10 May, 2010

The Duchess Listens and Learns . . .

To and Of The Beatles

This Saturday marked the fortieth anniversary of the release of "Let it Be", the Beatles' last album and one issued after they had declared their separation. "Let it Be" was a long time in the making; many of the songs were recorded at Abbey Road prior to the recording of the album by the same name, but as they were unhappy with it, its release was delayed while Phil Spector remixed the songs, and cut "Don't Let Me Down" (shame, shame!) from the final edit.

For years the Duchess has much preferred the 2003 release "Let It Be . . . Naked", which contains different cuts of the original songs (including "Don't Let Me Down") and strips away much of the Phil Spector polish. "Let It Be . . . Naked" was conceptualized by Paul McCartney and filmmaker Michael Lindsay-Hogg in preparation for the DVD release of the film "Let It Be", which documented the creation of the album and the Beatles' last public performance together, a spontaneous rooftop concert. It's a stunning film.

Coincidentally or not the Duchess just completed "Life at the Dakota" by Stephen Birmingham. The book covers the creation, completion, and life of the Dakota coop on West 72nd Street and Central Park West (originally 8th Avenue) in New York, the building in which John Lennon and Yoko Ono famously lived. Lennon, of course, was shot and killed by Mark David Chapman at the entrance to the Dakota. This is perhaps its most notorious claim to fame.

At the time construction on the Dakota was completed, in 1884, there was little to no city development on the Upper West Side; someone suggested to Edward Clark, who built and funded the German Renaissance masterpiece, that it was so far afield it might as well have been "the Dakotas" -- and the name stuck. The book is a fascinating recollection of Clark's vision to build for moneyed New Yorkers a unique alternative to the grand palaces of the Fricks and Morgans -- it was New York's first luxury apartment building. The Dakota can be credited with introducing soigne apartment living, in the European style, to New York, and launched (of course) a thousand imitators.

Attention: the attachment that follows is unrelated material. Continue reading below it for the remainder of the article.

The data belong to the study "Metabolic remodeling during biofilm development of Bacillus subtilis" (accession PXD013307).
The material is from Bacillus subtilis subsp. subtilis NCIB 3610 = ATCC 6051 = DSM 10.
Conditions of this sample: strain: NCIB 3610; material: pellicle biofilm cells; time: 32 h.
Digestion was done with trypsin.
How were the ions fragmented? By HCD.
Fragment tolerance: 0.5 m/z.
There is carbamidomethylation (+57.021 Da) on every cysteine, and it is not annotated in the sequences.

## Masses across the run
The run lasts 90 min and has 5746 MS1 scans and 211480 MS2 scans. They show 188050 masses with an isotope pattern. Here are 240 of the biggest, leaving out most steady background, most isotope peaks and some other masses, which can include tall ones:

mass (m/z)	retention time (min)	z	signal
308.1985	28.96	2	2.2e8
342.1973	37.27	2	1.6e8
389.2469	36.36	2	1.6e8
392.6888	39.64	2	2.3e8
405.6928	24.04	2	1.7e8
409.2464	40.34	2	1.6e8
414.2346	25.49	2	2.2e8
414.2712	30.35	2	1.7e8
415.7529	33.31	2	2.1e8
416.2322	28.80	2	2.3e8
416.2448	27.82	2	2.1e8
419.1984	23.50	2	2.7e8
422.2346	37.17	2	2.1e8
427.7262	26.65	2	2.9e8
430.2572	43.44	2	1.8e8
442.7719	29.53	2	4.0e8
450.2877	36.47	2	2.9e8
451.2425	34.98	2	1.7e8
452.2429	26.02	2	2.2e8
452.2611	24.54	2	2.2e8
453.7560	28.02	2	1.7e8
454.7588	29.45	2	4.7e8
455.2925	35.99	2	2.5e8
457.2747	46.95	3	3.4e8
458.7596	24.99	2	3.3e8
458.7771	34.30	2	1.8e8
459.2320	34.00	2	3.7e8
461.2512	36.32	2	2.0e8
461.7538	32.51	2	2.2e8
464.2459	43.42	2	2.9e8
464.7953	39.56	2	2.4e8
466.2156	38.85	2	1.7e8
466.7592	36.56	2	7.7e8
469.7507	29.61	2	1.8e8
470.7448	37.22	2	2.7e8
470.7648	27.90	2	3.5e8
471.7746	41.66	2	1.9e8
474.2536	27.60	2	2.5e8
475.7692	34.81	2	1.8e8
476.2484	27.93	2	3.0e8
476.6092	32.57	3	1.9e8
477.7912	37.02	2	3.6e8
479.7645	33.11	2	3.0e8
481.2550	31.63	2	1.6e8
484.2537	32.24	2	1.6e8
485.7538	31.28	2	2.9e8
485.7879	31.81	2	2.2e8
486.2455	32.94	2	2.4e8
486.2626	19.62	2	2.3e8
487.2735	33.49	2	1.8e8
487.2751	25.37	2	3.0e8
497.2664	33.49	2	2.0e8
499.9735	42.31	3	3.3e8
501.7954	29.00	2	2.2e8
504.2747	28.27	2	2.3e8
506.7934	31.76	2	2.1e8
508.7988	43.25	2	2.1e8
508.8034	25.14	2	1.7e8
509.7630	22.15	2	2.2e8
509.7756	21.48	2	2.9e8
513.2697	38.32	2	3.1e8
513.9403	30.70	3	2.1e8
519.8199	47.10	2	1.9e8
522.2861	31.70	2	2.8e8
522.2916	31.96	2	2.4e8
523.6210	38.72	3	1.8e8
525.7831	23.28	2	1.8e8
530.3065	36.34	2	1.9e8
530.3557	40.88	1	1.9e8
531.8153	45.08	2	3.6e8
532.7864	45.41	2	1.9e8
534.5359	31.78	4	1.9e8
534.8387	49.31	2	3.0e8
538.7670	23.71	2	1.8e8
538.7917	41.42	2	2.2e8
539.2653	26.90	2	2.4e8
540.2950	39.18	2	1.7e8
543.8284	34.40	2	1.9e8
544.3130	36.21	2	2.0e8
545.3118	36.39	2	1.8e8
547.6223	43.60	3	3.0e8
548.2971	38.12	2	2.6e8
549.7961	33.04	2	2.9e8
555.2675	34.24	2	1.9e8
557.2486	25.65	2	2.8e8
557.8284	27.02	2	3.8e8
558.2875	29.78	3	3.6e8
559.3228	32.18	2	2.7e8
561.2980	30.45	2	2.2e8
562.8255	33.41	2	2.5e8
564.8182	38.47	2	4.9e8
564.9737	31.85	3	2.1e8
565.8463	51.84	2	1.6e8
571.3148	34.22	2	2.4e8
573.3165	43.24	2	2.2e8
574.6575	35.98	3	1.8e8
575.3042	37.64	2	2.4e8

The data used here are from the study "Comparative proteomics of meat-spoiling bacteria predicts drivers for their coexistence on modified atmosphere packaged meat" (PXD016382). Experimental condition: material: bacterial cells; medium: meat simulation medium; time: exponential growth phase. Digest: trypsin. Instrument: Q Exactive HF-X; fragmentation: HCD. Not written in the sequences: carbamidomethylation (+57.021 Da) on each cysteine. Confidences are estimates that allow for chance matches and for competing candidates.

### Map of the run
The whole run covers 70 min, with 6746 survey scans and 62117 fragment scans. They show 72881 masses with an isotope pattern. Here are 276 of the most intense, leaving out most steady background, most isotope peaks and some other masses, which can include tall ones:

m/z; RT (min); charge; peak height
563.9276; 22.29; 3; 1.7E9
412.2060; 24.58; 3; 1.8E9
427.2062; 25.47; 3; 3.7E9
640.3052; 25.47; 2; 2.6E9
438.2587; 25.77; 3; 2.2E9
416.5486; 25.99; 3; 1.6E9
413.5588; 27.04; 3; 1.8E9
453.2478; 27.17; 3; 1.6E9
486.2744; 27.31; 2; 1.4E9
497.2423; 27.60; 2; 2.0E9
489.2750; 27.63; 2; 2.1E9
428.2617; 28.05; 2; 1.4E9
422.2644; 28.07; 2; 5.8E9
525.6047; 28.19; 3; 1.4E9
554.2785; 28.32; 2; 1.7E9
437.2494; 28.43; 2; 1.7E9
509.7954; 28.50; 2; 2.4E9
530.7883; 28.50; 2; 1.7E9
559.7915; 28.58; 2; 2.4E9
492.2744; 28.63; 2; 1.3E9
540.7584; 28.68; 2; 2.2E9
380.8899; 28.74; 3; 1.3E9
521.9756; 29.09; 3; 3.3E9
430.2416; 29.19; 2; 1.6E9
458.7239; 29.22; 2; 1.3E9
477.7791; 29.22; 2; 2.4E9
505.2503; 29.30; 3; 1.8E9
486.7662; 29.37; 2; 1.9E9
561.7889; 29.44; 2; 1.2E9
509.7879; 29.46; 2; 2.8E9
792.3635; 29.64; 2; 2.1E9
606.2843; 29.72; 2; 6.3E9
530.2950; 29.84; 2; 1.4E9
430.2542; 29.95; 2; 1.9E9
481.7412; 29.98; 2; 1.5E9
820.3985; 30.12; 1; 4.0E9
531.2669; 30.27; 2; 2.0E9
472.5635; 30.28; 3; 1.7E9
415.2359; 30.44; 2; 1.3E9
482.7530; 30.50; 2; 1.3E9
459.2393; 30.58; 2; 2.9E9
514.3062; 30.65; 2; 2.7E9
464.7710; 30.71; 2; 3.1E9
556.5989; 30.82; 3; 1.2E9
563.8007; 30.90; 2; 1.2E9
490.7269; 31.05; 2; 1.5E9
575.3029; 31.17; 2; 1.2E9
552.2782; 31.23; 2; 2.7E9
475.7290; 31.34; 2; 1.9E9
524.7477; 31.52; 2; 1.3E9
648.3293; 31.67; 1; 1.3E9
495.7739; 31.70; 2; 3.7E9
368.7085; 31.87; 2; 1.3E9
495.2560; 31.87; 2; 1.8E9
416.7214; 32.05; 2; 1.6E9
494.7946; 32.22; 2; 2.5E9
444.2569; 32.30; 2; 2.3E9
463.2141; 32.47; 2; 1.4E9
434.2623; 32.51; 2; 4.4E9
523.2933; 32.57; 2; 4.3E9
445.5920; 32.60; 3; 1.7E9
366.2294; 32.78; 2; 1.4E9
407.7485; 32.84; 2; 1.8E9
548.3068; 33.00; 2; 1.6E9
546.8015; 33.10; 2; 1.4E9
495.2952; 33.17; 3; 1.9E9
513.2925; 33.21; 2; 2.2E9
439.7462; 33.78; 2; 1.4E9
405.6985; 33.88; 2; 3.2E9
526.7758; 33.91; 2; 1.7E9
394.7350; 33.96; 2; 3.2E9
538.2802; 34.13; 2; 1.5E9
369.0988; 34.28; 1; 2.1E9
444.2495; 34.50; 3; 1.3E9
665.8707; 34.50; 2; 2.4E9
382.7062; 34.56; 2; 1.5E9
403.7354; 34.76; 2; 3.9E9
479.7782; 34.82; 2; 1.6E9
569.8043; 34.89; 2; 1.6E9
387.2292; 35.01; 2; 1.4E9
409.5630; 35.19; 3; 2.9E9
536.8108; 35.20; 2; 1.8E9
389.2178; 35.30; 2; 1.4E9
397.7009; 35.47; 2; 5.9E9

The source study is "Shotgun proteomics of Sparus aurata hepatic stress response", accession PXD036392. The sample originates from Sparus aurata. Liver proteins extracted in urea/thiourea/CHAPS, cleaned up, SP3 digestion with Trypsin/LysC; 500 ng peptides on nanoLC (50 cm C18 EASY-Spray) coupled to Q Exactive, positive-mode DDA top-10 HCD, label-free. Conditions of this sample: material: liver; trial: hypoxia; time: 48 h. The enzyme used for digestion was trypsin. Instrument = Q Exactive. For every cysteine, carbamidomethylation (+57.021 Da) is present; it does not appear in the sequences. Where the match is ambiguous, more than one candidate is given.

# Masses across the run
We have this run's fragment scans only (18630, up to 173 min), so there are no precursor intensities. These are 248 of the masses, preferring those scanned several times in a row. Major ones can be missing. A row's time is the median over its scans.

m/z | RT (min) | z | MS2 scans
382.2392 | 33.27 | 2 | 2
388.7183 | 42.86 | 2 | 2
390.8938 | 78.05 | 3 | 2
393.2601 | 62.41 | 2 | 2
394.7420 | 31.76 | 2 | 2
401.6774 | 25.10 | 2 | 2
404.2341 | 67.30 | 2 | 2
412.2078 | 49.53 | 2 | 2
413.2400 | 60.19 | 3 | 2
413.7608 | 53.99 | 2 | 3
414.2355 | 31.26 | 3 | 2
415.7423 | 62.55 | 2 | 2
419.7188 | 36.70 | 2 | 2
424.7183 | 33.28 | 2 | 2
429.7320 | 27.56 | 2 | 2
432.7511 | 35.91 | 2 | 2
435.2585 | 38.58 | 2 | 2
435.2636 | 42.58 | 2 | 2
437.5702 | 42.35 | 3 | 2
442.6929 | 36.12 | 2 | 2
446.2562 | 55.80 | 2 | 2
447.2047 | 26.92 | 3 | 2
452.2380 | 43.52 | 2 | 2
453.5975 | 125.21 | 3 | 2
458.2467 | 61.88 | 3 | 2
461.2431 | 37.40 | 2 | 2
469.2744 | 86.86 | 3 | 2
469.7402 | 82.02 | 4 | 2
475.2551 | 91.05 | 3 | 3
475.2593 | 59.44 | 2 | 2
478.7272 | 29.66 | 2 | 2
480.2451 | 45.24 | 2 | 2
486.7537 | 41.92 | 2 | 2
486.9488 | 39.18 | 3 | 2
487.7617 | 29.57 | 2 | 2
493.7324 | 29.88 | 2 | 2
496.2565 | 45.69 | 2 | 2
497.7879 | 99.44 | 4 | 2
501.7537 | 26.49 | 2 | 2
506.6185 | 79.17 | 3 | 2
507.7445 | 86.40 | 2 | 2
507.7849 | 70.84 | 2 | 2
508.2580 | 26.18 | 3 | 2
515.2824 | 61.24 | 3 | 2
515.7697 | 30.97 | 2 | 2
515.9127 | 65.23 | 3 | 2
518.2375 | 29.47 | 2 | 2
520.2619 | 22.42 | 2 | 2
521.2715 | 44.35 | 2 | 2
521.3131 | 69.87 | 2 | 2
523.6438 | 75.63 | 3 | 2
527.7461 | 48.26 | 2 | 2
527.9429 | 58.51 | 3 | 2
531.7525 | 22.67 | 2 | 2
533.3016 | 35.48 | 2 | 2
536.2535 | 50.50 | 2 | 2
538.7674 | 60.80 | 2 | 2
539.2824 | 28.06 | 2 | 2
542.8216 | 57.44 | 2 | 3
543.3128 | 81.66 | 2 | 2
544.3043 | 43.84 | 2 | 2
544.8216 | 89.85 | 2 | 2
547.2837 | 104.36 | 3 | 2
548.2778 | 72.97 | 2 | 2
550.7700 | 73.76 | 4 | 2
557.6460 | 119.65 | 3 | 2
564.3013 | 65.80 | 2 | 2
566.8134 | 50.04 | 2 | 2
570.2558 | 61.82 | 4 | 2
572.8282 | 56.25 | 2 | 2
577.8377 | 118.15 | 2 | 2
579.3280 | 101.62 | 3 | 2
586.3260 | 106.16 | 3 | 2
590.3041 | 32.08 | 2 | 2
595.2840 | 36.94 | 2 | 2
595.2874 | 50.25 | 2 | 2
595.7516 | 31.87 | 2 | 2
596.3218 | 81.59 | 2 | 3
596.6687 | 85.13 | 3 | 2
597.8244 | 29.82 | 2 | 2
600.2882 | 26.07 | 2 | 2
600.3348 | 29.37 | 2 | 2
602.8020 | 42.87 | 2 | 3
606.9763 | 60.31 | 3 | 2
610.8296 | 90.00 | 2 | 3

The Dakota also can be credited with establishing the elan of the Upper West Side; to some, the east side of the Park, with all its gentility and poise, is sterile and restrained. The Dakota and its tenants epitomize the boheme, eccentric and intellectual aspirations of a certain population of New Yorkers, one that is too small (in New York and elsewhere) and ever shrinking. Commerce and trade continually win out over art and culture. "Life at the Dakota" subtly points out this inequality of power; it inspires wistfulness for a sea change. The Duchess recommends.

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